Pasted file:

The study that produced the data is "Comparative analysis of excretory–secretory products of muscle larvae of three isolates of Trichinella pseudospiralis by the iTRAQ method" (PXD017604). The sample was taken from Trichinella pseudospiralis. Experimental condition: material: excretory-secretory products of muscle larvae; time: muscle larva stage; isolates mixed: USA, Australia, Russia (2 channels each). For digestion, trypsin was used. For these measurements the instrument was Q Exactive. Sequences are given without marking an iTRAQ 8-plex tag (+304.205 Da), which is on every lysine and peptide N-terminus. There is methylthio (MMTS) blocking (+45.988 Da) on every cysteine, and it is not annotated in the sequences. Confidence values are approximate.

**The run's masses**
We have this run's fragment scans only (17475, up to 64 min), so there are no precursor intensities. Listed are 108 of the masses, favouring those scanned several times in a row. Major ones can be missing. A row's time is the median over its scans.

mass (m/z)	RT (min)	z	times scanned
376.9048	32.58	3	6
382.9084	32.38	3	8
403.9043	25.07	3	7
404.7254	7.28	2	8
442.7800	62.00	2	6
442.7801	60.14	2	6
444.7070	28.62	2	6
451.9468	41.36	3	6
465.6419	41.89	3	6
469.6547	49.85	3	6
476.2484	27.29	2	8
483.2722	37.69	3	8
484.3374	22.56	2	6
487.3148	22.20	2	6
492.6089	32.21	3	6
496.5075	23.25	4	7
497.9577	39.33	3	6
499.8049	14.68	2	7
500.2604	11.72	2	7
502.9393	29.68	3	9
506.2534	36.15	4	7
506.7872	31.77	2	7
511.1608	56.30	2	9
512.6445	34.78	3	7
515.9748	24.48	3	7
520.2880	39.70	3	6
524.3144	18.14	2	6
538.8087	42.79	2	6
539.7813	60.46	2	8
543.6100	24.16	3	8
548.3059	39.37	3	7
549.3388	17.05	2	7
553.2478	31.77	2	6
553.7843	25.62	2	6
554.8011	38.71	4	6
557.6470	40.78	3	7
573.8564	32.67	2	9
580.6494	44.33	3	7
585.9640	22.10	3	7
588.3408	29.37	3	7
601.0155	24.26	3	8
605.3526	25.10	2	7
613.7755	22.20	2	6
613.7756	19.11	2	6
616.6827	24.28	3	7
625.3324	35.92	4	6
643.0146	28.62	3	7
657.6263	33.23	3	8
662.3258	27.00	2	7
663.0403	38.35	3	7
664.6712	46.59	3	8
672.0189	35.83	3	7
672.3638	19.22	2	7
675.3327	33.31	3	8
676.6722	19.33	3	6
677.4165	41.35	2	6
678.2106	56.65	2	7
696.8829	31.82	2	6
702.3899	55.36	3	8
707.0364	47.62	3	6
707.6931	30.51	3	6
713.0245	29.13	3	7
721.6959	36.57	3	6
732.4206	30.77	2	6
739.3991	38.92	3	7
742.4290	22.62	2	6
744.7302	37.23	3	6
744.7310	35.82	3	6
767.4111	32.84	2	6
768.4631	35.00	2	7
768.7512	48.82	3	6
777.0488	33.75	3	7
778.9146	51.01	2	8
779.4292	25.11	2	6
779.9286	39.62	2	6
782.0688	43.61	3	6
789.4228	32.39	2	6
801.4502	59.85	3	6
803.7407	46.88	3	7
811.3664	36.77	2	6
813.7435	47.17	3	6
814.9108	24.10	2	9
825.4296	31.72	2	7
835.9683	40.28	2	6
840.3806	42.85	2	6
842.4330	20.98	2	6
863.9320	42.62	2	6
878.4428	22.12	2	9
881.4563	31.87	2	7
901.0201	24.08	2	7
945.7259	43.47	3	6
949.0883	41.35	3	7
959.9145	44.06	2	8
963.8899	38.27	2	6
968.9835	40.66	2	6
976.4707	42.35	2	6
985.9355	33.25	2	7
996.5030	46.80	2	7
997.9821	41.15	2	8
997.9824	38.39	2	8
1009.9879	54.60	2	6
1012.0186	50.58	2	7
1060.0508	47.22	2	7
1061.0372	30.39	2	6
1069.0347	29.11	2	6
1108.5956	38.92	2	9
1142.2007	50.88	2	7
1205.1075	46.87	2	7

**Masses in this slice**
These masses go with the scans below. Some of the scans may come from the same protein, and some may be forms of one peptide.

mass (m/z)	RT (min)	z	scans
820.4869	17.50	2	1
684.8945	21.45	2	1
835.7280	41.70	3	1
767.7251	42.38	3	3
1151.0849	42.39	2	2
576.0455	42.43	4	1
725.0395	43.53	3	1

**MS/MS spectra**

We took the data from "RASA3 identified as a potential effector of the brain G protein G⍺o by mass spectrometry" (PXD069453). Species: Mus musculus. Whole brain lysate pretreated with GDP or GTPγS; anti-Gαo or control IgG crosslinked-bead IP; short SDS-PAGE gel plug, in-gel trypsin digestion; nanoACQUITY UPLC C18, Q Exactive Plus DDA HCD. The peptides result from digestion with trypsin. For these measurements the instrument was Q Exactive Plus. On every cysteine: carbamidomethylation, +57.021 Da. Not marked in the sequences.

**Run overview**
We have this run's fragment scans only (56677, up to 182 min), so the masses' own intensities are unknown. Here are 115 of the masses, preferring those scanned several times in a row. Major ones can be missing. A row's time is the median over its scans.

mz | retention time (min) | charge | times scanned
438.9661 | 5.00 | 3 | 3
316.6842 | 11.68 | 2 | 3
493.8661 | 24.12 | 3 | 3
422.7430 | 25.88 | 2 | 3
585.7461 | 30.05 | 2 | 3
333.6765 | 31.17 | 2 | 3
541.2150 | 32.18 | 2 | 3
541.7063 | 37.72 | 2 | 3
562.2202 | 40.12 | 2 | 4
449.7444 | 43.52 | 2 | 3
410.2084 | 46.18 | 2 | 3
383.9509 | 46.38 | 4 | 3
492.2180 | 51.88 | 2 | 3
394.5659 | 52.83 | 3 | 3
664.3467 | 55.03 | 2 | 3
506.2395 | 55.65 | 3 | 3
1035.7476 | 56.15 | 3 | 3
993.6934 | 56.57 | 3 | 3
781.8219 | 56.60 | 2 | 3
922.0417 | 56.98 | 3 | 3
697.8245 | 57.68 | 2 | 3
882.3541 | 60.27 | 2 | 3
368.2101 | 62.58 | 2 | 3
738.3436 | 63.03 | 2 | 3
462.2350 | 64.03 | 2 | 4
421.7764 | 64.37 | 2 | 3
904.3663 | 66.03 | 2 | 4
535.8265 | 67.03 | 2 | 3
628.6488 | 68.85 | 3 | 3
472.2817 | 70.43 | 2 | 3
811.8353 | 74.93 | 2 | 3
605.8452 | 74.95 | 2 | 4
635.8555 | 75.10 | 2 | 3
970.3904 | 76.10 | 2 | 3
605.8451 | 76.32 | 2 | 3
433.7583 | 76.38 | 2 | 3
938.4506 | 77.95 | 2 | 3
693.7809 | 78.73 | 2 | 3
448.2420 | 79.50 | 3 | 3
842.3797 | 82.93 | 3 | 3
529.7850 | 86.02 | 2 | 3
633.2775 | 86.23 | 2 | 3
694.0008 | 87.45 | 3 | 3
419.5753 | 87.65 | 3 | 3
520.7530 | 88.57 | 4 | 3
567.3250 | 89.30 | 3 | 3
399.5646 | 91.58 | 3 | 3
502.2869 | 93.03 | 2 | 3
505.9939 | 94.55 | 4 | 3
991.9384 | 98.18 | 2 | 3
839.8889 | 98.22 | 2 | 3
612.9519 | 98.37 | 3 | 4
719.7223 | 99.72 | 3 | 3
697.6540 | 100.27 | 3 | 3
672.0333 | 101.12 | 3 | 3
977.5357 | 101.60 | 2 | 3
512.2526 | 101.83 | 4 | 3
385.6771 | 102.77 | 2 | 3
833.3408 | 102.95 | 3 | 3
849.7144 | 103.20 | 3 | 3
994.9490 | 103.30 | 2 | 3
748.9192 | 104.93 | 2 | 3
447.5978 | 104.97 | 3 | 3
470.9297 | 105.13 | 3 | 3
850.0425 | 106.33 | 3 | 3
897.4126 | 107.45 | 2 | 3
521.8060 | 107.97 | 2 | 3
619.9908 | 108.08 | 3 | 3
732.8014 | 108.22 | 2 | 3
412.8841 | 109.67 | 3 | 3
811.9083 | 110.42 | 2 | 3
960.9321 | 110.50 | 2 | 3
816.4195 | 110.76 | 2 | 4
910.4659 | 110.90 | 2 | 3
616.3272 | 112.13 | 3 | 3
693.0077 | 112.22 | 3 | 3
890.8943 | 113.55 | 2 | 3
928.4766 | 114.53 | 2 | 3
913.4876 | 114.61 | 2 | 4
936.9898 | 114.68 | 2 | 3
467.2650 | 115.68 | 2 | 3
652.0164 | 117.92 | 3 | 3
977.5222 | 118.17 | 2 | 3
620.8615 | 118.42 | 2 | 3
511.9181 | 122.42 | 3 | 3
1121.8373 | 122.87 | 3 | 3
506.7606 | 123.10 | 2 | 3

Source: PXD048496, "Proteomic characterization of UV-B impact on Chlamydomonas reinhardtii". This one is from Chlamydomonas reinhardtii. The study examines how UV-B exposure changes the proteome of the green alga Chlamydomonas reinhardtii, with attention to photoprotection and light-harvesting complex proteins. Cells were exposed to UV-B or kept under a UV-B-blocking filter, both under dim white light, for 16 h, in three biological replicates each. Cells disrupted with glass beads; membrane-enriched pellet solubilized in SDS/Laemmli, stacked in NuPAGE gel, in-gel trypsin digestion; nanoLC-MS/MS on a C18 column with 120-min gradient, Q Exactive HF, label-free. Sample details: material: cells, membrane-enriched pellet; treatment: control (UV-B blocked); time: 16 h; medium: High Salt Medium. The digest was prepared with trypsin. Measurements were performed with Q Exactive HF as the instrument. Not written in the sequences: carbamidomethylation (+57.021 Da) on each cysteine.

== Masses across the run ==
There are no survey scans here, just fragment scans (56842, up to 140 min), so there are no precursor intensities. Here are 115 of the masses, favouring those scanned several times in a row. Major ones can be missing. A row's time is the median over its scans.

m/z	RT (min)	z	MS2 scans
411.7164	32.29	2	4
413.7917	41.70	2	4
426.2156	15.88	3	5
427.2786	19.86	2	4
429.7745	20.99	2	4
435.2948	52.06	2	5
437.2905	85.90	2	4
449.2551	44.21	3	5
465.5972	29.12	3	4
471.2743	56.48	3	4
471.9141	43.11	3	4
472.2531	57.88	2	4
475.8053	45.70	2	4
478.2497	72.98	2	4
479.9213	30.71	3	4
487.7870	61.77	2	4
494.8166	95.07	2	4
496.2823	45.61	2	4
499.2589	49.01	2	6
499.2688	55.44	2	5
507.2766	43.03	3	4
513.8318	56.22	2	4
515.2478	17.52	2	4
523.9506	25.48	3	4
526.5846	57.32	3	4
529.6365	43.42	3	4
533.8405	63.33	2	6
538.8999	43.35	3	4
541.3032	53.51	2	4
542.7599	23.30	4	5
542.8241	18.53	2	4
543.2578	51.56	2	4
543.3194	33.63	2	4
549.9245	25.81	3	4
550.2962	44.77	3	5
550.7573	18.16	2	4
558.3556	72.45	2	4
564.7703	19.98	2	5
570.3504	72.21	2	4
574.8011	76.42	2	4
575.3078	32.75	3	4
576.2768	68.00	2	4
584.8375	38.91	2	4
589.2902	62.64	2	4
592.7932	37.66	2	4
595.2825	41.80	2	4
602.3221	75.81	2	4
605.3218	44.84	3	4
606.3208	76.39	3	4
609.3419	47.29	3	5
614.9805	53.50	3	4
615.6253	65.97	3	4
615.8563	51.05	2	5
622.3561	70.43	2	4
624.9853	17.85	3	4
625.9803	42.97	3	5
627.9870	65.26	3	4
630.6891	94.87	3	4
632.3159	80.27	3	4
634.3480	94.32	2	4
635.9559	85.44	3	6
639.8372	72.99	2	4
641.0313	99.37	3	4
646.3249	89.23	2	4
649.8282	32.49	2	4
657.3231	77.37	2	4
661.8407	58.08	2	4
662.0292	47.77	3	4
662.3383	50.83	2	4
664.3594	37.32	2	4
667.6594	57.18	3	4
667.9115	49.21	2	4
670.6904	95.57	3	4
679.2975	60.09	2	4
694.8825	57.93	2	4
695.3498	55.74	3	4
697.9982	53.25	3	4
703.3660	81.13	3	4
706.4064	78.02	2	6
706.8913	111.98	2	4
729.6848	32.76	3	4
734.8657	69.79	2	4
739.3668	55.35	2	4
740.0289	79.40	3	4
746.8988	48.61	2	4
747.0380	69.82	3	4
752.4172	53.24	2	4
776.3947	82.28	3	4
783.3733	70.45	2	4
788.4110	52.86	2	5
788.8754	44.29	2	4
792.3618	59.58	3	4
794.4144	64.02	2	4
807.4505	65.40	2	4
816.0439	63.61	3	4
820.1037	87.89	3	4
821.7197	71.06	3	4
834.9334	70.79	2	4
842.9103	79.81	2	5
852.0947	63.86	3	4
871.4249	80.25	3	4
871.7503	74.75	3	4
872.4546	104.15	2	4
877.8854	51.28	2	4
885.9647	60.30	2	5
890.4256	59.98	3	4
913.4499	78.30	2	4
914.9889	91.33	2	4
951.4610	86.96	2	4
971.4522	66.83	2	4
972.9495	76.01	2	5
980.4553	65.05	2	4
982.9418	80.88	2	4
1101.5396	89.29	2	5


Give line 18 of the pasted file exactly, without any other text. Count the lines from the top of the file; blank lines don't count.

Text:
487.3148	22.20	2	6